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Maximal Ideals of $R\times S$ are either of the form $A \times S$, where $A$ is maximal in $R$, or of the form $R\times B$, where $B$ is maximal in $S$.

I started by assuming $U$ is maximal in $R \times S$, then $(R\times S)/U$ is a field, which means $((r,s)+U)((r',s')+U)=1+U$, where $(r,s)$,$(r',s') \in R\times S$. Then we get $(rr'-1,ss'-1)\in U$. After this, I have no idea where to go, and how to use the assumption that $U$ is maximal.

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4  
What can you say about the images of $(1,0)$ and $(0,1)$ in $(R\times S) / U$? –  JSchlather Mar 29 '12 at 2:41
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Your statement is more generally true of prime ideals of $R \times S$. Not just maximal ideals. –  Rankeya Mar 29 '12 at 3:25
    
@Rankeya Every maximal ideal of a commutative ring is a prime ideal. So we are taling the same thing. –  Shannon Mar 29 '12 at 14:39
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No we are not, because every prime ideal of a ring is not maximal. –  Rankeya Mar 29 '12 at 21:54

2 Answers 2

up vote 3 down vote accepted

Jacob's comment pretty much says it all, but here's the details:

Suppose $U$ contained neither all of $R=R\times \{0\}$ nor $S=\{0\}\times S$. Then we could pick nonzero elements $(r,0) \in R$ and $(0,s)\in S$, neither of which is in $U$, and then $$(r+U)(s+U)=rs+U=(0,0)+U$$ But of course a field does not contain zero-divisors. So $U$ must contain all of $R$ or all of $S$. Using the fact an ideal is maximal if and only if the quotient ring is a field, you can now easily show that the ideal $U$ is of the required form.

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I am confused by your denotion. R is a ring, but you let R = Rx{0} (which is ordered pairs). Again,r is an element in R, U is direct product, is this you mean ((r,0)+U) instead of r+U? –  Shannon Mar 29 '12 at 14:59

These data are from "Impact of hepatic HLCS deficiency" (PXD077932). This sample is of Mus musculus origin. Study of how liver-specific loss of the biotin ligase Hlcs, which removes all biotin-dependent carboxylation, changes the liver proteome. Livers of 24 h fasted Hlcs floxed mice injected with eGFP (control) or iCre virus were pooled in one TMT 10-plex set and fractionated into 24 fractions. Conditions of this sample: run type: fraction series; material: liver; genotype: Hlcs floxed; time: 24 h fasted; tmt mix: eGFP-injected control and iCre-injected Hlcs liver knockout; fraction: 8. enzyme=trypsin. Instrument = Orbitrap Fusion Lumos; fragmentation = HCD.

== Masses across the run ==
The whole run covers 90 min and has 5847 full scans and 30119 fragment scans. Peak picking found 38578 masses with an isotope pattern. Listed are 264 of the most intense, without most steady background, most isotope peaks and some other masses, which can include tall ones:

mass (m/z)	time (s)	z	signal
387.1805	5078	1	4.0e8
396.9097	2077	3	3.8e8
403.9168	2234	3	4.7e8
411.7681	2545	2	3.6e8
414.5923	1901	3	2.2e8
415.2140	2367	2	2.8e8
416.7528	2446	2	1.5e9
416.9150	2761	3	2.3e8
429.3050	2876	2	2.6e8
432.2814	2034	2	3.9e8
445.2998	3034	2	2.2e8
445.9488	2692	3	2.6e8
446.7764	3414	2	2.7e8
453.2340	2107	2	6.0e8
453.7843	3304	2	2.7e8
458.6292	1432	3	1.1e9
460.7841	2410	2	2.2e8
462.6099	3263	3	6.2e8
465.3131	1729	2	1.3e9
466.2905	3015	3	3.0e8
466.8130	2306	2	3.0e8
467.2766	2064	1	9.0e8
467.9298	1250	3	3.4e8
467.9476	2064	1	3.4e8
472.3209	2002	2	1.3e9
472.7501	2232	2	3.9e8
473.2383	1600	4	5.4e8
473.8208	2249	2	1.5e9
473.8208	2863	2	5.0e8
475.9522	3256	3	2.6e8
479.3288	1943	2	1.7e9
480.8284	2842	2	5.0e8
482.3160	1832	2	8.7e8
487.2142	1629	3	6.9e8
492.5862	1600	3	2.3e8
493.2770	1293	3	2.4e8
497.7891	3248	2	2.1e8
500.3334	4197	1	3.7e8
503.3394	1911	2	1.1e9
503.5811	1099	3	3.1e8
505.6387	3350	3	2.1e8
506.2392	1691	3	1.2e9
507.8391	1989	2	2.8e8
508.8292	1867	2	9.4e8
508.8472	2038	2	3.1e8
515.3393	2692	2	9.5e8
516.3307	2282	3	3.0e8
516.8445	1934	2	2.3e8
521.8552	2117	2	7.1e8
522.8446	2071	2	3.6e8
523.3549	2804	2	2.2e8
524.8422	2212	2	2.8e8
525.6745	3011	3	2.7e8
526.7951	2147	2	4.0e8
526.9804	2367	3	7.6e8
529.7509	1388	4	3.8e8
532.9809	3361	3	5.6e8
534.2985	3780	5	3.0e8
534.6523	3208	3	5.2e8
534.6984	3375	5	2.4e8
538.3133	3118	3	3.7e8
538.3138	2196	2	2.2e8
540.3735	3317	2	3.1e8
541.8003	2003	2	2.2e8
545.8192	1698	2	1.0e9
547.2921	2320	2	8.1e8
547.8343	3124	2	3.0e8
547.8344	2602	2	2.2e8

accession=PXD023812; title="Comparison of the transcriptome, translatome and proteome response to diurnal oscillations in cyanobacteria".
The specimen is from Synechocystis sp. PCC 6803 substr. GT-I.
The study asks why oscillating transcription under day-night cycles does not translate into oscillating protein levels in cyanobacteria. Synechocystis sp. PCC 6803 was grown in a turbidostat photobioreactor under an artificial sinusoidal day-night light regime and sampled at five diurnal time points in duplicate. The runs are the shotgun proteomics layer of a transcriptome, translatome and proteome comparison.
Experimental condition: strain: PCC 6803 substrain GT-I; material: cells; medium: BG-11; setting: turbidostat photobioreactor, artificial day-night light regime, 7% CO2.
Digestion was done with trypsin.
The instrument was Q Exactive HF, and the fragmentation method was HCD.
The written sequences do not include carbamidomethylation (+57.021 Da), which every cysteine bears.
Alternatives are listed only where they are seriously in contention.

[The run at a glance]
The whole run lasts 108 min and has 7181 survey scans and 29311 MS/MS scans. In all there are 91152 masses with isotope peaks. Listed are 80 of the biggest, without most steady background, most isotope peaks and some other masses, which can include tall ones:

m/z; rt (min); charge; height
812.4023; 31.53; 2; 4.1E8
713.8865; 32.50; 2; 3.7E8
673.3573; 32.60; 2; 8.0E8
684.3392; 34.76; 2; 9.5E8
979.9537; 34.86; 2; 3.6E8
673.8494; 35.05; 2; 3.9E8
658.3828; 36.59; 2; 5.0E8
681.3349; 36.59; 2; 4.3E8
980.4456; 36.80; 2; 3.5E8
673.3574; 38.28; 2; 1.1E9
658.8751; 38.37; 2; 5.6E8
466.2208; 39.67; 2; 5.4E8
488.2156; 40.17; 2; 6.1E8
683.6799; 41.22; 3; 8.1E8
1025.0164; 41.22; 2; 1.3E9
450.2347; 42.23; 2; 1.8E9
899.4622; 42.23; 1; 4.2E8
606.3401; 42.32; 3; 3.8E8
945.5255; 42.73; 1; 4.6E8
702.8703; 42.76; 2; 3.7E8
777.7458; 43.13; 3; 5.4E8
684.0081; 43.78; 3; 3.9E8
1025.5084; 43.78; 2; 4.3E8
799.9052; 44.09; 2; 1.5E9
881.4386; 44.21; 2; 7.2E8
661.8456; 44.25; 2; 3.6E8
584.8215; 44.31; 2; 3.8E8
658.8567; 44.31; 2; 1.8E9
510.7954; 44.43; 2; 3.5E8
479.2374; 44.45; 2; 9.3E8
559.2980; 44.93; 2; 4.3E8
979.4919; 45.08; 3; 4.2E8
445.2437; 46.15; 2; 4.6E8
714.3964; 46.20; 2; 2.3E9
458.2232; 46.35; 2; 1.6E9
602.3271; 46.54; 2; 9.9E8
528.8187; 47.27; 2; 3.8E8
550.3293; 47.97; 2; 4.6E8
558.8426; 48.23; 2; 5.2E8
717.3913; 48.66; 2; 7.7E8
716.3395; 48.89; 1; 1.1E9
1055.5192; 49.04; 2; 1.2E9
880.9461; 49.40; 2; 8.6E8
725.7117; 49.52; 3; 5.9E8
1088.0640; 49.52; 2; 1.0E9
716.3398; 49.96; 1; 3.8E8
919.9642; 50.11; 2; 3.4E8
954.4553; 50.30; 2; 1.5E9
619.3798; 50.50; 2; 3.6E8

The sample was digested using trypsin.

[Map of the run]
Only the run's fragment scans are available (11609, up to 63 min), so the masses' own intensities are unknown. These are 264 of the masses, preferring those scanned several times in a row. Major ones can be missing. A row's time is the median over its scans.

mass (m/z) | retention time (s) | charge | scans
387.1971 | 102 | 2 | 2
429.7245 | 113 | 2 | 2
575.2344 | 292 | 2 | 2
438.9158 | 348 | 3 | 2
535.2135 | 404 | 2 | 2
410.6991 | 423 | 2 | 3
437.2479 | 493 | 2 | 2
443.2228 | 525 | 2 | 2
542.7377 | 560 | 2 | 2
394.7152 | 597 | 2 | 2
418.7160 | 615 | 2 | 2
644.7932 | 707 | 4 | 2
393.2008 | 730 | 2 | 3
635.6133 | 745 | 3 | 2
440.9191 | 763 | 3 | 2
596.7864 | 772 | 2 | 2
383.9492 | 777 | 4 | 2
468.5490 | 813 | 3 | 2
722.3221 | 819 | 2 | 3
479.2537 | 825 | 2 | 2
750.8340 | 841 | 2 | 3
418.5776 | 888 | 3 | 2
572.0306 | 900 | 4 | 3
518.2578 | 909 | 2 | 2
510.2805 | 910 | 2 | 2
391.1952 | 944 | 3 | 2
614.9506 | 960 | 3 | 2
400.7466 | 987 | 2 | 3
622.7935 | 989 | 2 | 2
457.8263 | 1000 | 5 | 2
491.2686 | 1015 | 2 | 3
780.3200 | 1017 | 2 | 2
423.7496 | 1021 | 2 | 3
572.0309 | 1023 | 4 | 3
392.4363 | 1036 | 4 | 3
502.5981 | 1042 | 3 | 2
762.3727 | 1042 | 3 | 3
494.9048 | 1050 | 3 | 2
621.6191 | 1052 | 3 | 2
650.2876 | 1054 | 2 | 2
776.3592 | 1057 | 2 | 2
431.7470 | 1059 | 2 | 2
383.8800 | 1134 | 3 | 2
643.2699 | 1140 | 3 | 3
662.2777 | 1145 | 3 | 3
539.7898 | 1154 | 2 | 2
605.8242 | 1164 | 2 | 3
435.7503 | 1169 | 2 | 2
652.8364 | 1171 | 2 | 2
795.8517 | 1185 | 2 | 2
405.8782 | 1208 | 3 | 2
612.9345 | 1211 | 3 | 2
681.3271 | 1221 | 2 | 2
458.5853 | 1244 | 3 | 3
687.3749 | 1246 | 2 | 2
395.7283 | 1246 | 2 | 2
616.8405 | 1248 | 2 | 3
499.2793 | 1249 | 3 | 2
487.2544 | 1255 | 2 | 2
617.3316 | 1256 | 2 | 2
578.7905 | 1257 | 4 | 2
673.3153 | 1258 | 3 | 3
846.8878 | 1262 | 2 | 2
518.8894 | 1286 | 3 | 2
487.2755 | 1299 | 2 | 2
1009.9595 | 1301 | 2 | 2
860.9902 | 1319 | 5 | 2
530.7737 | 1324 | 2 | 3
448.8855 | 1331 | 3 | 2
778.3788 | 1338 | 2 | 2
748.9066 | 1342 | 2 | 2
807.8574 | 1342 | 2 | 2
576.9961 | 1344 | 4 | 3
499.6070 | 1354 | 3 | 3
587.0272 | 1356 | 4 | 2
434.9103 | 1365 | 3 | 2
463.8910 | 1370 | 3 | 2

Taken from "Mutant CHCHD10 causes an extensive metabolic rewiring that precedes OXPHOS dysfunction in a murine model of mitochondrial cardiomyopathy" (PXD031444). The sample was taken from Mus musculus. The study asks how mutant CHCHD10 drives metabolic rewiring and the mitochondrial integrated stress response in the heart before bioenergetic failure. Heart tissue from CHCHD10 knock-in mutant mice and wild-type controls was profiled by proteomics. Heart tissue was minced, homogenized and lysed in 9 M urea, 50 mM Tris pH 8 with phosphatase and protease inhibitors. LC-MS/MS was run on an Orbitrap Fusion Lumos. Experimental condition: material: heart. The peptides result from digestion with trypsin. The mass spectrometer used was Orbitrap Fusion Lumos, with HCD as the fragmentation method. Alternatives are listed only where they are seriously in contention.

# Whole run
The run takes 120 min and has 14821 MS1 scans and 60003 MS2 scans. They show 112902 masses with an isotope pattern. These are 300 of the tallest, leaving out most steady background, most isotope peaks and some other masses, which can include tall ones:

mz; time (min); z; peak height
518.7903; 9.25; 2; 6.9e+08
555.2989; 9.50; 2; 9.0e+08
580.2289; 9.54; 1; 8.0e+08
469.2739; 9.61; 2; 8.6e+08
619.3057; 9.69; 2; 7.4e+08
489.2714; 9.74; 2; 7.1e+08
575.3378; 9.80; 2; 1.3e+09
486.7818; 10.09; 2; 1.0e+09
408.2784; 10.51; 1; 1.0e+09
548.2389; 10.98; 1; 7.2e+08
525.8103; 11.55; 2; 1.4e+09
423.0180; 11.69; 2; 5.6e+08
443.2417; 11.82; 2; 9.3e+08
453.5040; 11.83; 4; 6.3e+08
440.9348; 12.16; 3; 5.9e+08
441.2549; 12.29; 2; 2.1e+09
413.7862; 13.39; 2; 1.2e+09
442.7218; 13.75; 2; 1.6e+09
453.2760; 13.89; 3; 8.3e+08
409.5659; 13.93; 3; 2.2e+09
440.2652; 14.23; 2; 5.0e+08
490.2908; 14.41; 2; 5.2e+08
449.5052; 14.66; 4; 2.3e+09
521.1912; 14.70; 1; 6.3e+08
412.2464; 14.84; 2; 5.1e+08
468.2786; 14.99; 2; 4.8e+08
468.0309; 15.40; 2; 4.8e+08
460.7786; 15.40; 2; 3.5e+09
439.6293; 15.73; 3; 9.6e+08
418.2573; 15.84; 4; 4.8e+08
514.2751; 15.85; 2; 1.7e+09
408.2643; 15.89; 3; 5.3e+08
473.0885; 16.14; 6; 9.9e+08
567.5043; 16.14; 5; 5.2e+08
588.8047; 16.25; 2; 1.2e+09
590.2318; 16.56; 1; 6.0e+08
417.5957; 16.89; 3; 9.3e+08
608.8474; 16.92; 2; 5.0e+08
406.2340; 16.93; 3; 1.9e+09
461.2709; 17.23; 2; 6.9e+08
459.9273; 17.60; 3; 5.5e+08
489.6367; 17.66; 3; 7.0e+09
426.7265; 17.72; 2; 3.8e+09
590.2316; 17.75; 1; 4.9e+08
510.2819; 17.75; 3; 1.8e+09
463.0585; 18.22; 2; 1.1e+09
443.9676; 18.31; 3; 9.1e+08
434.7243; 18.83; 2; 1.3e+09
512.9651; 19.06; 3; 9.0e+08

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@Shannon Yes, this is a common abuse of notation. I am using $r$ to denote both the element of $R$ and the element $(r,0)$ of $R\times \{0\}$ (which is a subset of $R\times S$). $r+U$ denotes the corresponding residue class in $(R\times S)/U$. –  Brett Frankel Mar 29 '12 at 15:59

Prove that if $R_1, \dots, R_n$ are rings, then the ideals of

$$R_1 \times \dots \times R_n$$

are all of the form

$$\mathcal{I}=\mathcal{I}_1 \times \dots \times \mathcal{I}_n$$

where $\mathcal{I}_i \subseteq R_i$ is an ideal. [Hint: consider what happens when you multiply the ideal on the left by $(1,0,\dots,0), (0,1,\dots,0),\dots$.]

Suppose that $\mathcal{I}$ is such that more than one of the $\mathcal{I}_i$'s is different from $R_i$; then we can replace one of these $\mathcal{I}_i$'s with $R_i$ and get an ideal properly containing $\mathcal{I}$. Hence a maximal ideal has all $\mathcal{I}_i$'s but one equal to $R_i$. It is clear that the one $\mathcal{I}_i$ with $\mathcal{I}_i \neq R_i$ is also maximal.

Note: it is no longer true for infinite products of rings. For instance $\prod_{i=1}^\infty \mathbb{Z}/2\mathbb{Z}$ has uncountably many maximal ideals but only countably many maximal ideals of the form just described.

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